2. Experimental Section

The SFO films were grown on atomically flat (001) and (111) surfaces of STO substrates (Shinkosha, Co., Ltd.) using a PLD system equipped with a semiconductor-laser-diode heater.(14) KrF excimer laser pulses (248 nm, 4 Hz) were focused on a target (a SFO ceramic tablet, 99.99% purity) with two different spot areas (0.35 × 0.10 cm2 and 0.70 × 0.17 cm2, hereafter referred as to “small” and “large” spot areas, respectively) at a constant fluence of 1 J/cm2. The as-delivered (001) STO substrates were first ultrasonically cleaned in ethanol and acetone and then annealed in air at 1150 °C for 1 h to get TiO2-terminated terrace and straight step structures. The STO (111) substrates were treated in hot water followed by cleaning in the organic solvents and annealing in air at 1050 °C for 1 h to obtain an atomically flat and Ti-terminated surface.(15) The substrates were loaded into an ultrahigh vacuum chamber and heated at 950 °C for 30 min in an oxygen partial pressure (PO2) of 1 × 10−6 Torr prior to growth. The PLD growth was performed at 830 °C in PO2 = 0.8 mTorr with in situ monitoring of the reflection high-energy electron diffraction (RHEED) pattern. Some preparatory experiments were conducted to optimize the growth parameters so that clear RHEED intensity oscillations were observed. The film thickness was regulated in the range 75−260 nm. After the growth, the temperature was lowered at a rate of 20 °C/min, keeping PO2 constant.

The surface morphology of the as-grown films as well as the annealed substrates was observed in air using atomic force microscopy (AFM, SPI-400, SII NanoTechnology). The film composition was analyzed for those grown on MgO (001) under the same conditions using a scanning electron microscope equipped with an electron probe microanalyzer (JED-2300F/JSM-6701F, JEOL) and the SFO target as a composition standard. Using four-circle X-ray diffraction (XRD, X’pert MRD, PANalytical) with Cu Kα radiation (λ = 1.541838 Å), we characterized the film structures. All the results are shown and discussed for the four samples listed in Table Table11.

Table 1

Lattice Parameters of SrFeO2.5 Films

3. Results and Discussion

Figure Figure1a1a and c shows typical RHEED intensity oscillations recorded during the initial growth of SFO films on (001) and (111) STO substrates, respectively, indicating a two-dimensional layer-by-layer growth mode. It is found that the persistency of the oscillations was quite different for substrate orientations. The oscillation amplitude as well as reflected intensity damped quickly for the (111) case, indicating a transition to a three-dimensional growth mode, perhaps at the initial stage of domain formation. The difference in the growth mode is reflected in the surface morphologies, as shown in the inset AFM images. The (001)-oriented film displays the original atomically flat surface structure of the substrate, including 0.4-nm-high steps, whereas the surface of the (111) film is rough, exhibiting small triangular islands. We notice that (111)-oriented perovskite epitaxy is often uneasier than that for (001)- and (110)-oriented ones, to which a possible origin of our particular case will be discussed in terms of disordered atomic structures at heterointerfaces. We estimated the growth rate from the total film thickness measured by a surface profilometer to find that the thicknesses corresponding to one oscillation were 0.4 and 0.23 nm on (001) and (111) substrates, respectively, which is consistent with the charge-neutral formula unit cells along each orientation (Figure (Figure1b1b and d). The growth rate was found to be independent of laser spot area [3.5 × 10−3 nm/pulse and 3.2 × 10−3 nm/pulse on the (001) and (111) surfaces, respectively].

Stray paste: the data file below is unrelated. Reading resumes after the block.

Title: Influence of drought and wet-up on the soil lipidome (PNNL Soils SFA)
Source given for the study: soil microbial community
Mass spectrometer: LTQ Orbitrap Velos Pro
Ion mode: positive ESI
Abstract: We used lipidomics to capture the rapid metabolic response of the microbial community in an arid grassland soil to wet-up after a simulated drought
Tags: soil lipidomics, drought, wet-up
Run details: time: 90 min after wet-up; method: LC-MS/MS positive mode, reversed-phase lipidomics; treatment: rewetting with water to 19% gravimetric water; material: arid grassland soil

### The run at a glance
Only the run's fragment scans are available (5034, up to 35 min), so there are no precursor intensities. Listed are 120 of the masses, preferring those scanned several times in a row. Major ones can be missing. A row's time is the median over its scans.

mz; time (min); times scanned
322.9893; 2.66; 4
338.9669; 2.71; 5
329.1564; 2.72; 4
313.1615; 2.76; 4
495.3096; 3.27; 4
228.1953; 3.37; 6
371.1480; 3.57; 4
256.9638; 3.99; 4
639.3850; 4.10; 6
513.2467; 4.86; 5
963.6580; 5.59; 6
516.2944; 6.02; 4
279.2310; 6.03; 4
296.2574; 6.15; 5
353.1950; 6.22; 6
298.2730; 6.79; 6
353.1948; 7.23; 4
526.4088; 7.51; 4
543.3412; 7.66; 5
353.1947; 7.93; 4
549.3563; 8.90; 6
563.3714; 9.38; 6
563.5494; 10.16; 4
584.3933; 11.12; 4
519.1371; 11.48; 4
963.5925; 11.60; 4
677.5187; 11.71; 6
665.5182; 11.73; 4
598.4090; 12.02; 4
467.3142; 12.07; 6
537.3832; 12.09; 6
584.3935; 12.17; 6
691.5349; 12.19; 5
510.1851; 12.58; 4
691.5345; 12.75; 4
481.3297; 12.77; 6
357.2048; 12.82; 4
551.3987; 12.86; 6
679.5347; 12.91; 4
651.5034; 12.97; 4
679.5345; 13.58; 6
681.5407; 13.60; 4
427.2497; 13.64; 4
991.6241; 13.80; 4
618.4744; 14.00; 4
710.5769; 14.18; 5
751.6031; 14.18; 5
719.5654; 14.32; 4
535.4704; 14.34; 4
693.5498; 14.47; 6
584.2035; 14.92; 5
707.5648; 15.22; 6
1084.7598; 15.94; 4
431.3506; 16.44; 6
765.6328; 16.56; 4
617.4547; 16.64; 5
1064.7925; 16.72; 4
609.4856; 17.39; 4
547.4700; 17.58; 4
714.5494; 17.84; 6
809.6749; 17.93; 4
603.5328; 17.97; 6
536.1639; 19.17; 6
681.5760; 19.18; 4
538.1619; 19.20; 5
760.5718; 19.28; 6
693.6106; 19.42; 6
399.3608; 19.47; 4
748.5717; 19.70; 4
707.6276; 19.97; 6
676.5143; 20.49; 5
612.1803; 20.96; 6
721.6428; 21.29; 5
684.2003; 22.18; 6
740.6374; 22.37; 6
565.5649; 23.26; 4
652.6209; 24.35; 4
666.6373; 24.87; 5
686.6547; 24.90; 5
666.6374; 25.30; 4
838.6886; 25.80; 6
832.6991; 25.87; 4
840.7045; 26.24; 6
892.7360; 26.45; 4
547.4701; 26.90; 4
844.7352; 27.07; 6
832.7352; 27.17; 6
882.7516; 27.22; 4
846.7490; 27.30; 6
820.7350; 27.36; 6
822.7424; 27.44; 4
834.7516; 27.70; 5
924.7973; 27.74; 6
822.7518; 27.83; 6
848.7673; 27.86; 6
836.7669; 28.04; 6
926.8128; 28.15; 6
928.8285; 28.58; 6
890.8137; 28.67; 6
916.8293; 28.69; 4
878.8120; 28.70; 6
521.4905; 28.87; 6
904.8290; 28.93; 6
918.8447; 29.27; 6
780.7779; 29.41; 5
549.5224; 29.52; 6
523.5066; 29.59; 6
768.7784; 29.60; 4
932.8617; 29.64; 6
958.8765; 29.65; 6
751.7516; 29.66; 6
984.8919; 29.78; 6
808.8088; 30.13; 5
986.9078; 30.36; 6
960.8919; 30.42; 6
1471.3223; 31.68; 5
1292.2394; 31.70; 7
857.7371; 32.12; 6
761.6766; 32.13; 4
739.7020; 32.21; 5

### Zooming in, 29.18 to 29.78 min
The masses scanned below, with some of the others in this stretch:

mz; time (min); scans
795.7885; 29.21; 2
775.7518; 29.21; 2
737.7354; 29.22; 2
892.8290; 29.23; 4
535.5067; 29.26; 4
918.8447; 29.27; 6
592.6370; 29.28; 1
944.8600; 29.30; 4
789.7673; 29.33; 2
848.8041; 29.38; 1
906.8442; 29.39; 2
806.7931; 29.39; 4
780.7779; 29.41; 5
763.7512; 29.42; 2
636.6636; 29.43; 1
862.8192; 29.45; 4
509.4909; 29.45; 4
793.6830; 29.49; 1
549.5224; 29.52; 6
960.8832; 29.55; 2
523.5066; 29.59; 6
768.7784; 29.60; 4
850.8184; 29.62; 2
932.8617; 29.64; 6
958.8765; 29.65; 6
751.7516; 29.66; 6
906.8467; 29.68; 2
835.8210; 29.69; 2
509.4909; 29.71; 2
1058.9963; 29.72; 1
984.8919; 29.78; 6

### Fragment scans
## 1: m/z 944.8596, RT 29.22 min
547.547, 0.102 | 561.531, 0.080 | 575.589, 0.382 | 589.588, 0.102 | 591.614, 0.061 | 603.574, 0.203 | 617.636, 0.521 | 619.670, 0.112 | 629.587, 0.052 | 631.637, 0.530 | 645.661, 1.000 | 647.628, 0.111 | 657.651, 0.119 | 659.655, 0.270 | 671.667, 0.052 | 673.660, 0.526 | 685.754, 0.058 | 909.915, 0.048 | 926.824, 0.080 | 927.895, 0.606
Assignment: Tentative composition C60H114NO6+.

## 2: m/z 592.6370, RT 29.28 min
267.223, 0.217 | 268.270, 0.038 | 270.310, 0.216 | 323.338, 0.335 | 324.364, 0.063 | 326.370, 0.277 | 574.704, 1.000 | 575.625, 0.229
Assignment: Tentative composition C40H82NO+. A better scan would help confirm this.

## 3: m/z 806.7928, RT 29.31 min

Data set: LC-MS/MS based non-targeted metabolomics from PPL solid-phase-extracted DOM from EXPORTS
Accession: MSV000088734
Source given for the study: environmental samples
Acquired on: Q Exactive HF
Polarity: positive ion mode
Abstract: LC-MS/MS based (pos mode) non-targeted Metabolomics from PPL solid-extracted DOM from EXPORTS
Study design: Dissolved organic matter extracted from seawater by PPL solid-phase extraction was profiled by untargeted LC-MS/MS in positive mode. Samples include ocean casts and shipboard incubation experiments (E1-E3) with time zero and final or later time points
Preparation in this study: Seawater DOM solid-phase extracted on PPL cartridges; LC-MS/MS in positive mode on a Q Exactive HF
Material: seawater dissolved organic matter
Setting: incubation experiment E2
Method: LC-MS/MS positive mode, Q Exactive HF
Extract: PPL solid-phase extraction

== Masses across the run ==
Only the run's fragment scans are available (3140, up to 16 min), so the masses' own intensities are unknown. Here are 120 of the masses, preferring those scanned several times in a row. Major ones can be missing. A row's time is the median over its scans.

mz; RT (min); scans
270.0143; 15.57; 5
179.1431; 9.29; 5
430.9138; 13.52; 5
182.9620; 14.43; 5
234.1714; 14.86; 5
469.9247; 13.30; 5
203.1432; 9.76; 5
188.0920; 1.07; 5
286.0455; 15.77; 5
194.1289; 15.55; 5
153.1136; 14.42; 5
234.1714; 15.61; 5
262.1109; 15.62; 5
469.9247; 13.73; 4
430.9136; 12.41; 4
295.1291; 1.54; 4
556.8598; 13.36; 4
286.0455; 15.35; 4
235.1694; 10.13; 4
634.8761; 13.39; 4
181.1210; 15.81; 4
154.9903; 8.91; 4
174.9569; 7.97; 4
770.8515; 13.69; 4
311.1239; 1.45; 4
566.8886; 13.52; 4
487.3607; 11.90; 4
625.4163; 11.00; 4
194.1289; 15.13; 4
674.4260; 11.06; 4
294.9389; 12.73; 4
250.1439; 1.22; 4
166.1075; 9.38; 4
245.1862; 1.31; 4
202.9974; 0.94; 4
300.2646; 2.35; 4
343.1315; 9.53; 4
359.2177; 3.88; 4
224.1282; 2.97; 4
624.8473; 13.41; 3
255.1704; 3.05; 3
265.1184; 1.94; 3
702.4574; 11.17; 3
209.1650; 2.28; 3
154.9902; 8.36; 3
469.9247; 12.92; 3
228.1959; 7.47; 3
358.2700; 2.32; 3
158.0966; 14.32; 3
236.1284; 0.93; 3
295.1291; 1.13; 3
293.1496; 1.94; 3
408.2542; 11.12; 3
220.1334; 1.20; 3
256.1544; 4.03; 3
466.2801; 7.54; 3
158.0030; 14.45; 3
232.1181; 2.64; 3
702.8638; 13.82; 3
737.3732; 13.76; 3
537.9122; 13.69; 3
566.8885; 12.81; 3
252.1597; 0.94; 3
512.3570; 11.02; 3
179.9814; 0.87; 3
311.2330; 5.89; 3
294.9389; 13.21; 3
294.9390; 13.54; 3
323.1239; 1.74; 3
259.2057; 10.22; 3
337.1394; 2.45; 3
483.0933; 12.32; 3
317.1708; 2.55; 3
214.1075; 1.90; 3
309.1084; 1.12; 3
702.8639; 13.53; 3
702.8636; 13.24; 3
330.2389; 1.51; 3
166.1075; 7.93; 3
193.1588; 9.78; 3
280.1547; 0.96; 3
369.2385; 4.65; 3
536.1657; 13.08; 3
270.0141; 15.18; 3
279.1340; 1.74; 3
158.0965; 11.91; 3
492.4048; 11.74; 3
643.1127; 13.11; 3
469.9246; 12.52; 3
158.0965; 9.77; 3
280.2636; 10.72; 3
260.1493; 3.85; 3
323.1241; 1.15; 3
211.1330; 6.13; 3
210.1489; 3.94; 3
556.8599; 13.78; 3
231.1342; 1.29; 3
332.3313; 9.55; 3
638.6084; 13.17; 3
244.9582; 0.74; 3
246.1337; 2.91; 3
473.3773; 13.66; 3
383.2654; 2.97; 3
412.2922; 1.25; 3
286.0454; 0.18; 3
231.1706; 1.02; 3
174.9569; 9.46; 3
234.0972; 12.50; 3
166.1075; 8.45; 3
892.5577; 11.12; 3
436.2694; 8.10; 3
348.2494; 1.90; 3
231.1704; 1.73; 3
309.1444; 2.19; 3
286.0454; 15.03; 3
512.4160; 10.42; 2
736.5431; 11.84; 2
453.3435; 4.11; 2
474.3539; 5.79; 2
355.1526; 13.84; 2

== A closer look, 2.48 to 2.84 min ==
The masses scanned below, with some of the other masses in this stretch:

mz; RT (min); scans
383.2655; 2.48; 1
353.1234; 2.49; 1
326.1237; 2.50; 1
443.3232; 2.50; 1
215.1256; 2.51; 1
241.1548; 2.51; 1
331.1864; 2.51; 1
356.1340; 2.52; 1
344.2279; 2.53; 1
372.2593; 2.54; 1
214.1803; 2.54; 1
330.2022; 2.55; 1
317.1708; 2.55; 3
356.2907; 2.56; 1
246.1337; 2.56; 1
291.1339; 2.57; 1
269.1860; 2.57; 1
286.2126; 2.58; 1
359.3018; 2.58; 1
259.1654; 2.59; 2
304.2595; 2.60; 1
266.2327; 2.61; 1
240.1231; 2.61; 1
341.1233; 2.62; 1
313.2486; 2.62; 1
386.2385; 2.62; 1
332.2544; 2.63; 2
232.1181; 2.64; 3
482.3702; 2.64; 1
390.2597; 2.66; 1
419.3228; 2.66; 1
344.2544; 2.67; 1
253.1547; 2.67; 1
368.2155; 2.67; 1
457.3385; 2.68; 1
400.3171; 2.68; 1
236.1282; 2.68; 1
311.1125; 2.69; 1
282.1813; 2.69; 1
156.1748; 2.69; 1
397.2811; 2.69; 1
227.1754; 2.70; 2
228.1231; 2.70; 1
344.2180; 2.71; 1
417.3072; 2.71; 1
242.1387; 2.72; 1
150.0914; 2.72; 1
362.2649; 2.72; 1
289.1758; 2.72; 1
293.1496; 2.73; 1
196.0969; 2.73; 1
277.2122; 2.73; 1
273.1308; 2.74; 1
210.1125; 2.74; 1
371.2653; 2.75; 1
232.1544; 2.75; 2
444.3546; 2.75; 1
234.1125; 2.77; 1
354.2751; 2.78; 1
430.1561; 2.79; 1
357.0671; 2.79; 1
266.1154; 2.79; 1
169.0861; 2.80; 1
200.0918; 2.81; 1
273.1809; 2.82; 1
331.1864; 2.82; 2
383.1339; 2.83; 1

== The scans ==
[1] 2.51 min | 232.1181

Figure 1

RHEED intensity oscillations for the specular beam during the initial growth of SrFeO2.5 films on (a) (001) and (c) (111) SrTiO3 substrates with small spot area of ablation laser. Schematics of growth unit cells of the (b) (001)- and (d) (111)-oriented ...

The composition of cations in all the films was confirmed to be identical to that of the target regardless of laser spot area. Wide-range XRD scans along the out-of-plane reflections revealed that single phase SFO has been formed without any secondary phase. Sharp film peaks were observed near substrate peaks, as indicated by arrows in Figure Figure2.2. Tuning laser spot area small resulted in expansion of lattice parameters for both orientations. As for the (111)-oriented film grown with small spot area, no apparent film peak was seen when the pattern was taken with aligning to the 222 STO reflection (solid line in the upper panel of Figure Figure2b);2b); however, a clear peak appeared, when aligned to the 222 SFO reflection (dotted line). This result indicates that the film plane tilts with respect to the substrate plane, which was not seen in the other samples. We discuss the details of this tilt in the next few paragraphs.

Figure 2

X-ray diffraction patterns for SrFeO2.5 films grown on (a) (001) and (b) (111) SrTiO3 substrates. The upper and lower curves in each panel were taken for films grown with small and large spot area, respectively. All the patterns were taken by aligning ...